27 Apr



Sankaracharya and his disciples preached Advaita Vedanta. They travelled length and breadth of the country to emphasise the importance of these teachings as well as to make them accessible to all the people. Let’s try to understand what is the foundation on which this philosophy built.

Ancient rishis have already revealed the highest truth, the truth of The Brahman through insights. These truths were passed on by seers to their able disciples through one on one teachings. It was Sri Gaudapadacharya, and Sri Sankarabhagavadpada that these insights became accessible to all the people through their chantings/stotras and many profound books were written, that explain the revelations of rishis and non-dual wisdom etc. 

So, What is the foundation of the Advaita Philosophy?

A) Advaita Vedanta has a strong foundation- a foundation that is perfect, sturdy and authentic.

Advaita Vedanta is based on three main aspects. They are Shruti, Yukti and Anubhati.

Shruti- the scriptures are the revelations of the seers, Yukti- logical reasoning and Anubhava is an experience of the realised souls, enlightened guru’s. Therefore, it is when all the aspects are satisfied only then teaching termed as “ truth.”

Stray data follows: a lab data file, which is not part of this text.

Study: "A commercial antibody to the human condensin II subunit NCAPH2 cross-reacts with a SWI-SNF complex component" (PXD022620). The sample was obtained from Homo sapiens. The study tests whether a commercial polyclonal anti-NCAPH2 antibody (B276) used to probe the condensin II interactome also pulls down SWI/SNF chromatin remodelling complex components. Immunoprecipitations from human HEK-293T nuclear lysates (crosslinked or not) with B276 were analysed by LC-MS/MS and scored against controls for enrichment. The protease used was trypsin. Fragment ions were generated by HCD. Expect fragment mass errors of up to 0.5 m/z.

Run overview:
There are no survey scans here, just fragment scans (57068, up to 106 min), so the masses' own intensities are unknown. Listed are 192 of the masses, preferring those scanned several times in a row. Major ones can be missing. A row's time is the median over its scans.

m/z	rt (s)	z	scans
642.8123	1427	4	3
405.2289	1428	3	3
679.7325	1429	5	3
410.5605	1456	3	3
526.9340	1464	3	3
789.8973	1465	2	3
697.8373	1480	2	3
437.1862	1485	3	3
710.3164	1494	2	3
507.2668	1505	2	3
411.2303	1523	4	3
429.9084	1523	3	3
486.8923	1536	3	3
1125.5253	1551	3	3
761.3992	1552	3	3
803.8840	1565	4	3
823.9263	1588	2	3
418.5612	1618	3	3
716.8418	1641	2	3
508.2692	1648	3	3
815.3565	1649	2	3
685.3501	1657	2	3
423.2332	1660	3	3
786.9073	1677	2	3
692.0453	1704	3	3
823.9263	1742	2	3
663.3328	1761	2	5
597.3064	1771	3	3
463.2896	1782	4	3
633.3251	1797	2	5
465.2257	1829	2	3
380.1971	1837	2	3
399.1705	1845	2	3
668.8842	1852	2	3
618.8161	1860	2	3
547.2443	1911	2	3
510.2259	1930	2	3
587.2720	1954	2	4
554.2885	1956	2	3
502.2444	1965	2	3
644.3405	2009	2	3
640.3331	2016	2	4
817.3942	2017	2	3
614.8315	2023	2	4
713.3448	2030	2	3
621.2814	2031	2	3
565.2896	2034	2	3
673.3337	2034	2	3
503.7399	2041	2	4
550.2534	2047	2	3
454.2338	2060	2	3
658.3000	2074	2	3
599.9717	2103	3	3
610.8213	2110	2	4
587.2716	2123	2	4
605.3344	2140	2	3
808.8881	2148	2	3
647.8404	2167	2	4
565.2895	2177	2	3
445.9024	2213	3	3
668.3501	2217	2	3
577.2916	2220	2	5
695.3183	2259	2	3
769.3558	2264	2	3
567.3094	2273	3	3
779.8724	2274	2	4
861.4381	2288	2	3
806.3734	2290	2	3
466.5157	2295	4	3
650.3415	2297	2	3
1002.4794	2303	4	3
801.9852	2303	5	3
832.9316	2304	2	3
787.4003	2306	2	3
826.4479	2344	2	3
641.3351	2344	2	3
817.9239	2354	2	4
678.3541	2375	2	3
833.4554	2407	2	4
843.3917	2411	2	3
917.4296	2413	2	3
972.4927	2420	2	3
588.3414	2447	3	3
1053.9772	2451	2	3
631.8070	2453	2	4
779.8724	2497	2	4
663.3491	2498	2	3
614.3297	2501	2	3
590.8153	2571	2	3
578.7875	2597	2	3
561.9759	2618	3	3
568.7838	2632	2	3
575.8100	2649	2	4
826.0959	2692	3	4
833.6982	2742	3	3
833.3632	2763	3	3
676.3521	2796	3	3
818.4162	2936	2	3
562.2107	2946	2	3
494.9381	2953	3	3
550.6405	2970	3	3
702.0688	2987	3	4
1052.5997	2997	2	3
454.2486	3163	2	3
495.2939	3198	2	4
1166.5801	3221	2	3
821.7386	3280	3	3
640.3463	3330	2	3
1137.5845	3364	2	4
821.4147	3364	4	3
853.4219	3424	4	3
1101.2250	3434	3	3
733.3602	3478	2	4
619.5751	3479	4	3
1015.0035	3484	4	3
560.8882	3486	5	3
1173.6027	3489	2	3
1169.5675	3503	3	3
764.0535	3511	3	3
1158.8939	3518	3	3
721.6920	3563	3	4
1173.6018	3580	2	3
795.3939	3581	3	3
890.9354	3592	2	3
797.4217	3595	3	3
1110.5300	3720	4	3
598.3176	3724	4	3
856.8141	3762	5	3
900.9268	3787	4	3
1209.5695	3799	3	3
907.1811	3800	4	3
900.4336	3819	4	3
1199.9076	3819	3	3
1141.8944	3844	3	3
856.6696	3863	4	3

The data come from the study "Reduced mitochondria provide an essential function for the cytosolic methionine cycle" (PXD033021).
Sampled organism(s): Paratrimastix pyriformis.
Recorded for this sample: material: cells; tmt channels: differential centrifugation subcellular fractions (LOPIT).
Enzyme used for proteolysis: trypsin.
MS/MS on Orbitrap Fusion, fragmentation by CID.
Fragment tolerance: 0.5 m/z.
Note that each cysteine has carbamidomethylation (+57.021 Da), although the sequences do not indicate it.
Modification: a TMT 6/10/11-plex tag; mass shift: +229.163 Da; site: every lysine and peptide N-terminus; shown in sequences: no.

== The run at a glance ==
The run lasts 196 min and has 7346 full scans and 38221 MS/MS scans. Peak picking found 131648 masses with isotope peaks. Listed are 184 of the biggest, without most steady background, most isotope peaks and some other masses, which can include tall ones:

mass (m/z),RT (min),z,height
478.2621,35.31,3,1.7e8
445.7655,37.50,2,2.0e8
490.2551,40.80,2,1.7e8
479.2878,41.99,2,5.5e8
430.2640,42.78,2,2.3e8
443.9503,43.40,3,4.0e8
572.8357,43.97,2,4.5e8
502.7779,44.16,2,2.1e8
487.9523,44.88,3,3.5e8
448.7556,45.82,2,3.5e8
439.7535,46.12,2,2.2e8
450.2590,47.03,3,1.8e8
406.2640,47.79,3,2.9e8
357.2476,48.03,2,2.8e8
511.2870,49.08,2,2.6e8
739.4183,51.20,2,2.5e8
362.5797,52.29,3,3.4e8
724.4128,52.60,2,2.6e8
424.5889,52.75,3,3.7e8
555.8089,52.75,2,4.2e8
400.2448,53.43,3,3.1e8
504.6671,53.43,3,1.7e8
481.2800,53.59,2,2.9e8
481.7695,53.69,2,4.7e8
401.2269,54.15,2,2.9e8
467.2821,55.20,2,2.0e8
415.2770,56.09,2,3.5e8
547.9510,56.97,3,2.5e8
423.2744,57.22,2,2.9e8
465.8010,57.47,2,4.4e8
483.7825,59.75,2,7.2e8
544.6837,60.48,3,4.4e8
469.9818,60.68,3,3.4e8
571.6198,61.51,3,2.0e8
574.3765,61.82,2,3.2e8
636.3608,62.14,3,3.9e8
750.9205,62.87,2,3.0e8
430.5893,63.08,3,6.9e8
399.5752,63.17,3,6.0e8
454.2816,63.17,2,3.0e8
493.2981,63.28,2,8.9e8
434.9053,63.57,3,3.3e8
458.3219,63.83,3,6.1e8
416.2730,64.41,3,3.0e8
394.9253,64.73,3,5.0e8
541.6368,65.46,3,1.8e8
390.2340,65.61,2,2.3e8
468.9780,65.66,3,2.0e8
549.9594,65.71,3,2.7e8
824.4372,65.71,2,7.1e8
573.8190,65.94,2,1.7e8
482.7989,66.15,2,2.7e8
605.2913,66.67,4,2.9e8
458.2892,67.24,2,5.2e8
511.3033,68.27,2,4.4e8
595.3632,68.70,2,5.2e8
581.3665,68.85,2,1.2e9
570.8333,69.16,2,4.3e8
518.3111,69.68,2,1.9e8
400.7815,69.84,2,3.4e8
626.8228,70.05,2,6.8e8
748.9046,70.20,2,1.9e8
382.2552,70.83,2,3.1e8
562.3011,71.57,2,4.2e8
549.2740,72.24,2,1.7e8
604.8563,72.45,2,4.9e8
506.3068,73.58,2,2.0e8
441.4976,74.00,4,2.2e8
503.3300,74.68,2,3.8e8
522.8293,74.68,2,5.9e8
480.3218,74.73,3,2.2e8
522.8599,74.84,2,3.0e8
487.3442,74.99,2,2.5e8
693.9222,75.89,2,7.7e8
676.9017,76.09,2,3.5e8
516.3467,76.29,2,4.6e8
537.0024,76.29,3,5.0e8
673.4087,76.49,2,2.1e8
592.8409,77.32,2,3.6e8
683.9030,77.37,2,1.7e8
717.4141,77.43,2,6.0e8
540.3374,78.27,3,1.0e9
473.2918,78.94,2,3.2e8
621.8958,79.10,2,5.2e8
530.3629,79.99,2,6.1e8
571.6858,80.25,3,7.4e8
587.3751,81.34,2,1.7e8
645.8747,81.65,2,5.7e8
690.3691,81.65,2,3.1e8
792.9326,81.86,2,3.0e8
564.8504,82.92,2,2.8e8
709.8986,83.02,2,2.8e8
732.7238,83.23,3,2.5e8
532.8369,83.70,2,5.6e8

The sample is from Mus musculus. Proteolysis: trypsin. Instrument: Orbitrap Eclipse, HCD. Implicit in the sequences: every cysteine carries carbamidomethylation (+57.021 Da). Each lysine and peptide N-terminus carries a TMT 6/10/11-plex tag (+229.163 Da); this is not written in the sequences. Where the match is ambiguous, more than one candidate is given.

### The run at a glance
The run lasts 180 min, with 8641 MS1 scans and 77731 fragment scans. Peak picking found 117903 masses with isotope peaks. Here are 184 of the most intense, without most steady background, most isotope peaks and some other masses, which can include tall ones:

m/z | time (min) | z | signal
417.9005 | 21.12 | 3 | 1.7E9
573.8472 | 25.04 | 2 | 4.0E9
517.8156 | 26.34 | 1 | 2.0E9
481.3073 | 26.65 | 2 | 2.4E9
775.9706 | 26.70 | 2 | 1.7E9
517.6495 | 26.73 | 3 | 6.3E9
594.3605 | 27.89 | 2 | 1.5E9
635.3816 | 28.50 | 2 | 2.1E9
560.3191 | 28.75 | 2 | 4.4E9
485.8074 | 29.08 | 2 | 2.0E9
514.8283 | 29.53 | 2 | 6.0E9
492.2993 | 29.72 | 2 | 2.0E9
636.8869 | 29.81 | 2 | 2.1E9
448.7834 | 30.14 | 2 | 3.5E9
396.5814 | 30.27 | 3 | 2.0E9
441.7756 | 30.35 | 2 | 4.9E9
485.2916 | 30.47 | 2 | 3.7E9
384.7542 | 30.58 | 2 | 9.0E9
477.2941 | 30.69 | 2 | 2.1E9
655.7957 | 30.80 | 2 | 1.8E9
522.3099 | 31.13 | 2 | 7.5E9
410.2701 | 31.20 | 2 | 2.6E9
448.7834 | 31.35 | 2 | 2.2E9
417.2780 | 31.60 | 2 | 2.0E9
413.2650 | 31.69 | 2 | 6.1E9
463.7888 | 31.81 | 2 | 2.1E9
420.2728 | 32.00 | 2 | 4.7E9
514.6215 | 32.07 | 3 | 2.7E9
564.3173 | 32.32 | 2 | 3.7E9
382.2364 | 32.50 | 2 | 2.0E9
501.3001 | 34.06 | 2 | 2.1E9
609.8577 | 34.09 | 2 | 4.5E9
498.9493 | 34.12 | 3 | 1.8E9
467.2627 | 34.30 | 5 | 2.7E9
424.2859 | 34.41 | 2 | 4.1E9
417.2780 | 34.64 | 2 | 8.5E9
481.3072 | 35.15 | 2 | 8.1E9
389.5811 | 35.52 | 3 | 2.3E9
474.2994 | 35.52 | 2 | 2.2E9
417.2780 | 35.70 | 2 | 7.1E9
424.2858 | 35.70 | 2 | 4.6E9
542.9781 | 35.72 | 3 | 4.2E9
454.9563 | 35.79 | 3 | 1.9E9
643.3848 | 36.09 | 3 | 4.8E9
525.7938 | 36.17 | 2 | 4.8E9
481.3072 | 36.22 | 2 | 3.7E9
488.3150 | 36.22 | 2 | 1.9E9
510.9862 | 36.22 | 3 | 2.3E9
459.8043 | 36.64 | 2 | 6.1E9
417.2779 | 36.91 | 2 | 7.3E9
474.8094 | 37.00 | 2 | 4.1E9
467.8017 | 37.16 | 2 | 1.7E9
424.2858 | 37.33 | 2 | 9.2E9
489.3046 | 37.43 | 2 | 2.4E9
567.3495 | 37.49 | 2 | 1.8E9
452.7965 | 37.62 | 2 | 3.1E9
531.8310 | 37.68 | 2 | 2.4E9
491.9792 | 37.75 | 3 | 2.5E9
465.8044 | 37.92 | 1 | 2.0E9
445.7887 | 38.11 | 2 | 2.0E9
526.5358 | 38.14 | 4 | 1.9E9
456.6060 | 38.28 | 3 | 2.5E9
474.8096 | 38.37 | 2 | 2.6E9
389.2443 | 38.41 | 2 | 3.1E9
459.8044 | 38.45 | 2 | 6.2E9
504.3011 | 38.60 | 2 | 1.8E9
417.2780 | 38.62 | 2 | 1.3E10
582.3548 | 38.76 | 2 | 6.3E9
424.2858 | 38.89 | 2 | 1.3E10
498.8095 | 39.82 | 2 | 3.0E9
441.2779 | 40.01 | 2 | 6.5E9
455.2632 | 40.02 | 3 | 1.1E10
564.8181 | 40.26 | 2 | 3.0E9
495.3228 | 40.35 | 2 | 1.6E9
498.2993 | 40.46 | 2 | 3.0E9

The truth is that which is told in the scriptures, is relevant, i.e. has logical reasoning and experience.

Q)     What according to Sri Sankaracharya are the stages in the spiritual path to attain liberation?

A) There are four stages along the spiritual path of an aspirant. They are:-

• Preliminary – A stage of preparation to tread the spiritual path.

• Self-inquiry –The second stage on the spiritual path that enables to know the knowledge of self

• Incorporate – The third stage emphasises to practice the knowledge that is gained.

• Moksha – the ultimate stage; to liberate from this cycle of rebirth.

   Padmapadacharya in his commentary work of Brahmasutrabhasya of Sri Sankaracharya - Panchapadika explains and emphasises teachings of his Guru similar to the above mentioned. He explains that only when an individual can discriminate between what is eternal, i.e. that which is long-lasting and what is transitory, temporary can he be rational and calm. Then alone he can free himself from desires and worldly attachments. The individual should learn that there is no permanent happiness even after acquiring and enjoying the things he desires. Knowing this truth and being dispassionate further leads to the desire for liberation. This desire in him will enable to equip him with self-control, and all the preliminary preparations on the path towards liberation. He will then be capable of undergoing severe self-inquiry into the nature of The Brahman.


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